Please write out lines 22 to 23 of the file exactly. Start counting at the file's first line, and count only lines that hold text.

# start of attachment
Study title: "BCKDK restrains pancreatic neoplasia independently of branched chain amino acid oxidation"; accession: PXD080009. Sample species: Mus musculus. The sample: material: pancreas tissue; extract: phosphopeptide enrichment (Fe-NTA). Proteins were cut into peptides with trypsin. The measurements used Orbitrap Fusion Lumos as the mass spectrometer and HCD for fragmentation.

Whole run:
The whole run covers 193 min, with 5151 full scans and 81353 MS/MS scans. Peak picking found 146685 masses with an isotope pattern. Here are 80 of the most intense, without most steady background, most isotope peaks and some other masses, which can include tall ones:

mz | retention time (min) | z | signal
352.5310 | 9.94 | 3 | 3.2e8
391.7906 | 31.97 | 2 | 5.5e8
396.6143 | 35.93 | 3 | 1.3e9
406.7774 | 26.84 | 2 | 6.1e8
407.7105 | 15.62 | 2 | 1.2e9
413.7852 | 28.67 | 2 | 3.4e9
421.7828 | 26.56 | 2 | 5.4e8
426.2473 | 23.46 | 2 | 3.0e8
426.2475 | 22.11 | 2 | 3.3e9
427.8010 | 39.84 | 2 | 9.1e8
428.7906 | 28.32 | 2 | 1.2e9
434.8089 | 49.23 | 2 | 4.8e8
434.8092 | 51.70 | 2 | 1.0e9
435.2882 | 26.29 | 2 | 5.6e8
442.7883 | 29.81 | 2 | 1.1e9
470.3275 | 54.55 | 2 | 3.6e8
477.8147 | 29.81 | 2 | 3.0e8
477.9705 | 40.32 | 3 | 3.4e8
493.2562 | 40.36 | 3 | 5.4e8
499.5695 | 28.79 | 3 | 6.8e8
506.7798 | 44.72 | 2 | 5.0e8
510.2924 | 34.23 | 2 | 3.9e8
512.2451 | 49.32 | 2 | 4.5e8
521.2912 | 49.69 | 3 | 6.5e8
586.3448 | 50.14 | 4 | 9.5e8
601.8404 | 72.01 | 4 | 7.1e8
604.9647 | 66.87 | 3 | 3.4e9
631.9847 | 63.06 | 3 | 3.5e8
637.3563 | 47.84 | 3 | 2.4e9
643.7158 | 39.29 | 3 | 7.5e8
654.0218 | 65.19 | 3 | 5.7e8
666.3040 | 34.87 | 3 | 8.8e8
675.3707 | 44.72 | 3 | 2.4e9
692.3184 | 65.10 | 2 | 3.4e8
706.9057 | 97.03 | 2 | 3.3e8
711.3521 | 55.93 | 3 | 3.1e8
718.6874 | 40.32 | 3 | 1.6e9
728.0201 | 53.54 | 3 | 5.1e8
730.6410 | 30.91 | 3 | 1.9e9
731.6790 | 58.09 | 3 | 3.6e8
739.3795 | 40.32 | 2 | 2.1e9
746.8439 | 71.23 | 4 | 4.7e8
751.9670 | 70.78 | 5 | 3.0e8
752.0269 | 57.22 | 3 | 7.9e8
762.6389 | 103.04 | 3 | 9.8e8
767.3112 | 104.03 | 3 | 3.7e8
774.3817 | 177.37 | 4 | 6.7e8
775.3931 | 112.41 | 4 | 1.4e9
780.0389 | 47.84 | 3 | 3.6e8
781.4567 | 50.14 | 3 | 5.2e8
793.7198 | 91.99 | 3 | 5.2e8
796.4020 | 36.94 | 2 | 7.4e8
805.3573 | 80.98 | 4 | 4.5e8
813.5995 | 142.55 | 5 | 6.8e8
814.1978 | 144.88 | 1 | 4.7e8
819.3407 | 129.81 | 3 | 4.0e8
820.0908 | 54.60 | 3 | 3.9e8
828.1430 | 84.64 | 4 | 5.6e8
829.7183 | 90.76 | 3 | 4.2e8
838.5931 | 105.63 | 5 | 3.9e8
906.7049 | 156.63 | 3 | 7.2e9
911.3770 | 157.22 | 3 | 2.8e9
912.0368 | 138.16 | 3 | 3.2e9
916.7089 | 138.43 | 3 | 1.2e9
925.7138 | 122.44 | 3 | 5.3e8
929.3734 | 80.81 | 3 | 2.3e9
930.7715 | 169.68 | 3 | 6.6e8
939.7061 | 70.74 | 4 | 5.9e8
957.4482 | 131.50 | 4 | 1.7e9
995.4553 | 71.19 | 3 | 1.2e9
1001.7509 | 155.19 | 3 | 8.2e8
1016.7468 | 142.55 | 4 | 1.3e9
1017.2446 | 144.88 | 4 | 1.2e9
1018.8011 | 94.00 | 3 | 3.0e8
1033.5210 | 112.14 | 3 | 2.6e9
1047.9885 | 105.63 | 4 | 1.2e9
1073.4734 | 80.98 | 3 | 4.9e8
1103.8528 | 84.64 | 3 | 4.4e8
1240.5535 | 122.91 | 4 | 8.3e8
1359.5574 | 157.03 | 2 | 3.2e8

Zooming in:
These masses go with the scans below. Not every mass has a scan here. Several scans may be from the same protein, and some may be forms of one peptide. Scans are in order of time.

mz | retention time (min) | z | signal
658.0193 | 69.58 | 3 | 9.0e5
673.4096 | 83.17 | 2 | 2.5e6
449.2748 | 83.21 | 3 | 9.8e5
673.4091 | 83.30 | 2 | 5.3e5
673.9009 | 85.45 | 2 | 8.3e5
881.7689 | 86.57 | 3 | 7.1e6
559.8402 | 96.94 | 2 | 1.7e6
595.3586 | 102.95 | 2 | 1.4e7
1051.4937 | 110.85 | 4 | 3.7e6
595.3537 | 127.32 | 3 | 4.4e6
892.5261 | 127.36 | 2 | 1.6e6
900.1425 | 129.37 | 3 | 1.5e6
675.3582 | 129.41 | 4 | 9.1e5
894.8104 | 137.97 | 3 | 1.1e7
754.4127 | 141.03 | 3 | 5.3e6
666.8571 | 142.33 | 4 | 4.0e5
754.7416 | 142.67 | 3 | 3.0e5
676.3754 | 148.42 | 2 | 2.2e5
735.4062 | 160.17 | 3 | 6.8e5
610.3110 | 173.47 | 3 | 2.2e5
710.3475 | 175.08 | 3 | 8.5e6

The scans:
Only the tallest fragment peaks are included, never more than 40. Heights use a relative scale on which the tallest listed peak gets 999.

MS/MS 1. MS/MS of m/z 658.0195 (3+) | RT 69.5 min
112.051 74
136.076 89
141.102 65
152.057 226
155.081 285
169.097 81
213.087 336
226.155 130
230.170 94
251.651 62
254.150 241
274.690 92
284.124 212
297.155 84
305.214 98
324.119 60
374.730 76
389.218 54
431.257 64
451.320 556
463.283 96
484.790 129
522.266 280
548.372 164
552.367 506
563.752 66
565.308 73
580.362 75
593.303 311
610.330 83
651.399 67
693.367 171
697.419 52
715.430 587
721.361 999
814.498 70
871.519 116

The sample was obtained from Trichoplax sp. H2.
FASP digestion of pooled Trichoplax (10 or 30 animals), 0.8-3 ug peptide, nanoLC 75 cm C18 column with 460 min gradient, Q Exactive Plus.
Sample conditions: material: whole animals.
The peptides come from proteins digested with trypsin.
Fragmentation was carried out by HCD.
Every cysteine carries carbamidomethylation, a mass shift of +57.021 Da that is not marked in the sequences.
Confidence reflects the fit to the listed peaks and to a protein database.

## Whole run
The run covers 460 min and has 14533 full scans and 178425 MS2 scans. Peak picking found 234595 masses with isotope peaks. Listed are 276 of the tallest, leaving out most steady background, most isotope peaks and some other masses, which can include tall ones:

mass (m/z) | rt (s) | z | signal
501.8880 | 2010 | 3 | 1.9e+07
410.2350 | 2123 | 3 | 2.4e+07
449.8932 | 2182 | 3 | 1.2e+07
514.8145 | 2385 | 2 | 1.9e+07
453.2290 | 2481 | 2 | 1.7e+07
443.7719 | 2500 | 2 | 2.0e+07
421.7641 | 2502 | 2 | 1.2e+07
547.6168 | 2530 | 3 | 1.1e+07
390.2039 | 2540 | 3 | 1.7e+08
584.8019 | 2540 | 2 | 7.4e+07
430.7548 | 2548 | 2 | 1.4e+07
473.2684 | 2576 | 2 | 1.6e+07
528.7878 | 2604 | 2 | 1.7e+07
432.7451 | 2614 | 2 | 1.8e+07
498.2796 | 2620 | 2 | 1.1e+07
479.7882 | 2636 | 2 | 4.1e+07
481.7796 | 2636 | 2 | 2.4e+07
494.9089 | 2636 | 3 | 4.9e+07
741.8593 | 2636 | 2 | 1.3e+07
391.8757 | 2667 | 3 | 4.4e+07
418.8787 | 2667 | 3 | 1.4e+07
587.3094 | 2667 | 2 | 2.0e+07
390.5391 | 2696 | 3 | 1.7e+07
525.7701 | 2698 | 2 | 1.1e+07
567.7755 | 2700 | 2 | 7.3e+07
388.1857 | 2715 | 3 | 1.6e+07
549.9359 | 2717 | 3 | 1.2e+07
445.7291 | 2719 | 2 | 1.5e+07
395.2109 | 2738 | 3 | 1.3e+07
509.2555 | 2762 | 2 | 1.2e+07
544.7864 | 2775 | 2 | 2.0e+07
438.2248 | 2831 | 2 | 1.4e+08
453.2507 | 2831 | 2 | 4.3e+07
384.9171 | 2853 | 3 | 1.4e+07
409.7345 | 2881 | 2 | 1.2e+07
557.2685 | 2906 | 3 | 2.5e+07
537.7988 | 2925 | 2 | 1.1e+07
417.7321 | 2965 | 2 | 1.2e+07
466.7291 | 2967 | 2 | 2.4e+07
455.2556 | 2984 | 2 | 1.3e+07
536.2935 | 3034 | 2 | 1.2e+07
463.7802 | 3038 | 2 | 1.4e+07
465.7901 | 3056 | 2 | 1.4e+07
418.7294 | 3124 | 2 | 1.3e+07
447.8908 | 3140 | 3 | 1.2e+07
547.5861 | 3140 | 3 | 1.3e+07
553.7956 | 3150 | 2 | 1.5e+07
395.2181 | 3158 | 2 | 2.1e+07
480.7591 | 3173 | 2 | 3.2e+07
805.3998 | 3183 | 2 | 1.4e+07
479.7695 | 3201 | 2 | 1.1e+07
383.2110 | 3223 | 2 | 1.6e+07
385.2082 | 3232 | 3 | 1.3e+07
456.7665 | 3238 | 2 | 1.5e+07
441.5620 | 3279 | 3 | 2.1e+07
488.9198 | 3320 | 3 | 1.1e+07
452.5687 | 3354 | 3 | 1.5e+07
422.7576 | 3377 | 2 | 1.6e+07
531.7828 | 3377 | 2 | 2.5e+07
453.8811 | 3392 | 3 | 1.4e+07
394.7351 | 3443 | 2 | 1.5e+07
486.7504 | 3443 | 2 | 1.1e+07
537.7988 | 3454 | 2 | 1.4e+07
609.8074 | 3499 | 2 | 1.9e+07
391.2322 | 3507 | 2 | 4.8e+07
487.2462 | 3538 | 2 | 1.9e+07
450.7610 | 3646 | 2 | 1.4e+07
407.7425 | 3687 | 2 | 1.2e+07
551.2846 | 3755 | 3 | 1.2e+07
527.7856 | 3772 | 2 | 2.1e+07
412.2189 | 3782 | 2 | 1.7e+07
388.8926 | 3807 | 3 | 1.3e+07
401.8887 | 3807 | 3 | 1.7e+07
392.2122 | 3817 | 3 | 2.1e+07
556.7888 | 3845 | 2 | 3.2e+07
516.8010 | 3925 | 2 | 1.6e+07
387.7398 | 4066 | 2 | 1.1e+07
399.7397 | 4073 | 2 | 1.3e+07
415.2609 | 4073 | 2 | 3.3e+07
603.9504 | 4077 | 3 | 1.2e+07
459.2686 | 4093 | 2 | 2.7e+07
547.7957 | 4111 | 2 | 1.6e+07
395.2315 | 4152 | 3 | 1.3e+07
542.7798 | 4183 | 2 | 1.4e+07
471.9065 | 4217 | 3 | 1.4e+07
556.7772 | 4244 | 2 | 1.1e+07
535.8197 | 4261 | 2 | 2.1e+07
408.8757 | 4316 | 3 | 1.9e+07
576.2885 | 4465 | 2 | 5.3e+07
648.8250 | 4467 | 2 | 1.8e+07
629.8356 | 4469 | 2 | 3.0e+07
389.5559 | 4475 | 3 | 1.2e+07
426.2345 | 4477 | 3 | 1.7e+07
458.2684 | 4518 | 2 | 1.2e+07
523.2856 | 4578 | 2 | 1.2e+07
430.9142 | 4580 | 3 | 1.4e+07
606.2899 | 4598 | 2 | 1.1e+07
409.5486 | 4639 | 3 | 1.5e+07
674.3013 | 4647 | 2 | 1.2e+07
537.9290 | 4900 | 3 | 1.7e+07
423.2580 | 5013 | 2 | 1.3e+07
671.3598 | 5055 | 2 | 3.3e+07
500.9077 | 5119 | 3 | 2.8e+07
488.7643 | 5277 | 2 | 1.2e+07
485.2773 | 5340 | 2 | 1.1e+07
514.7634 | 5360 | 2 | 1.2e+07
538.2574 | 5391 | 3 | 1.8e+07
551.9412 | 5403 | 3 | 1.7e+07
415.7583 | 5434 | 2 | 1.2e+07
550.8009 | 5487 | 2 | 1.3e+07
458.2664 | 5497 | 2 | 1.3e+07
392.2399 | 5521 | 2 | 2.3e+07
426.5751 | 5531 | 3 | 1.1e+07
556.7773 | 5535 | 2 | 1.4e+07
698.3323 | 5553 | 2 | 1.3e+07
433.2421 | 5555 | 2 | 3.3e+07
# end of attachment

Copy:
477.9705 | 40.32 | 3 | 3.4e8
493.2562 | 40.36 | 3 | 5.4e8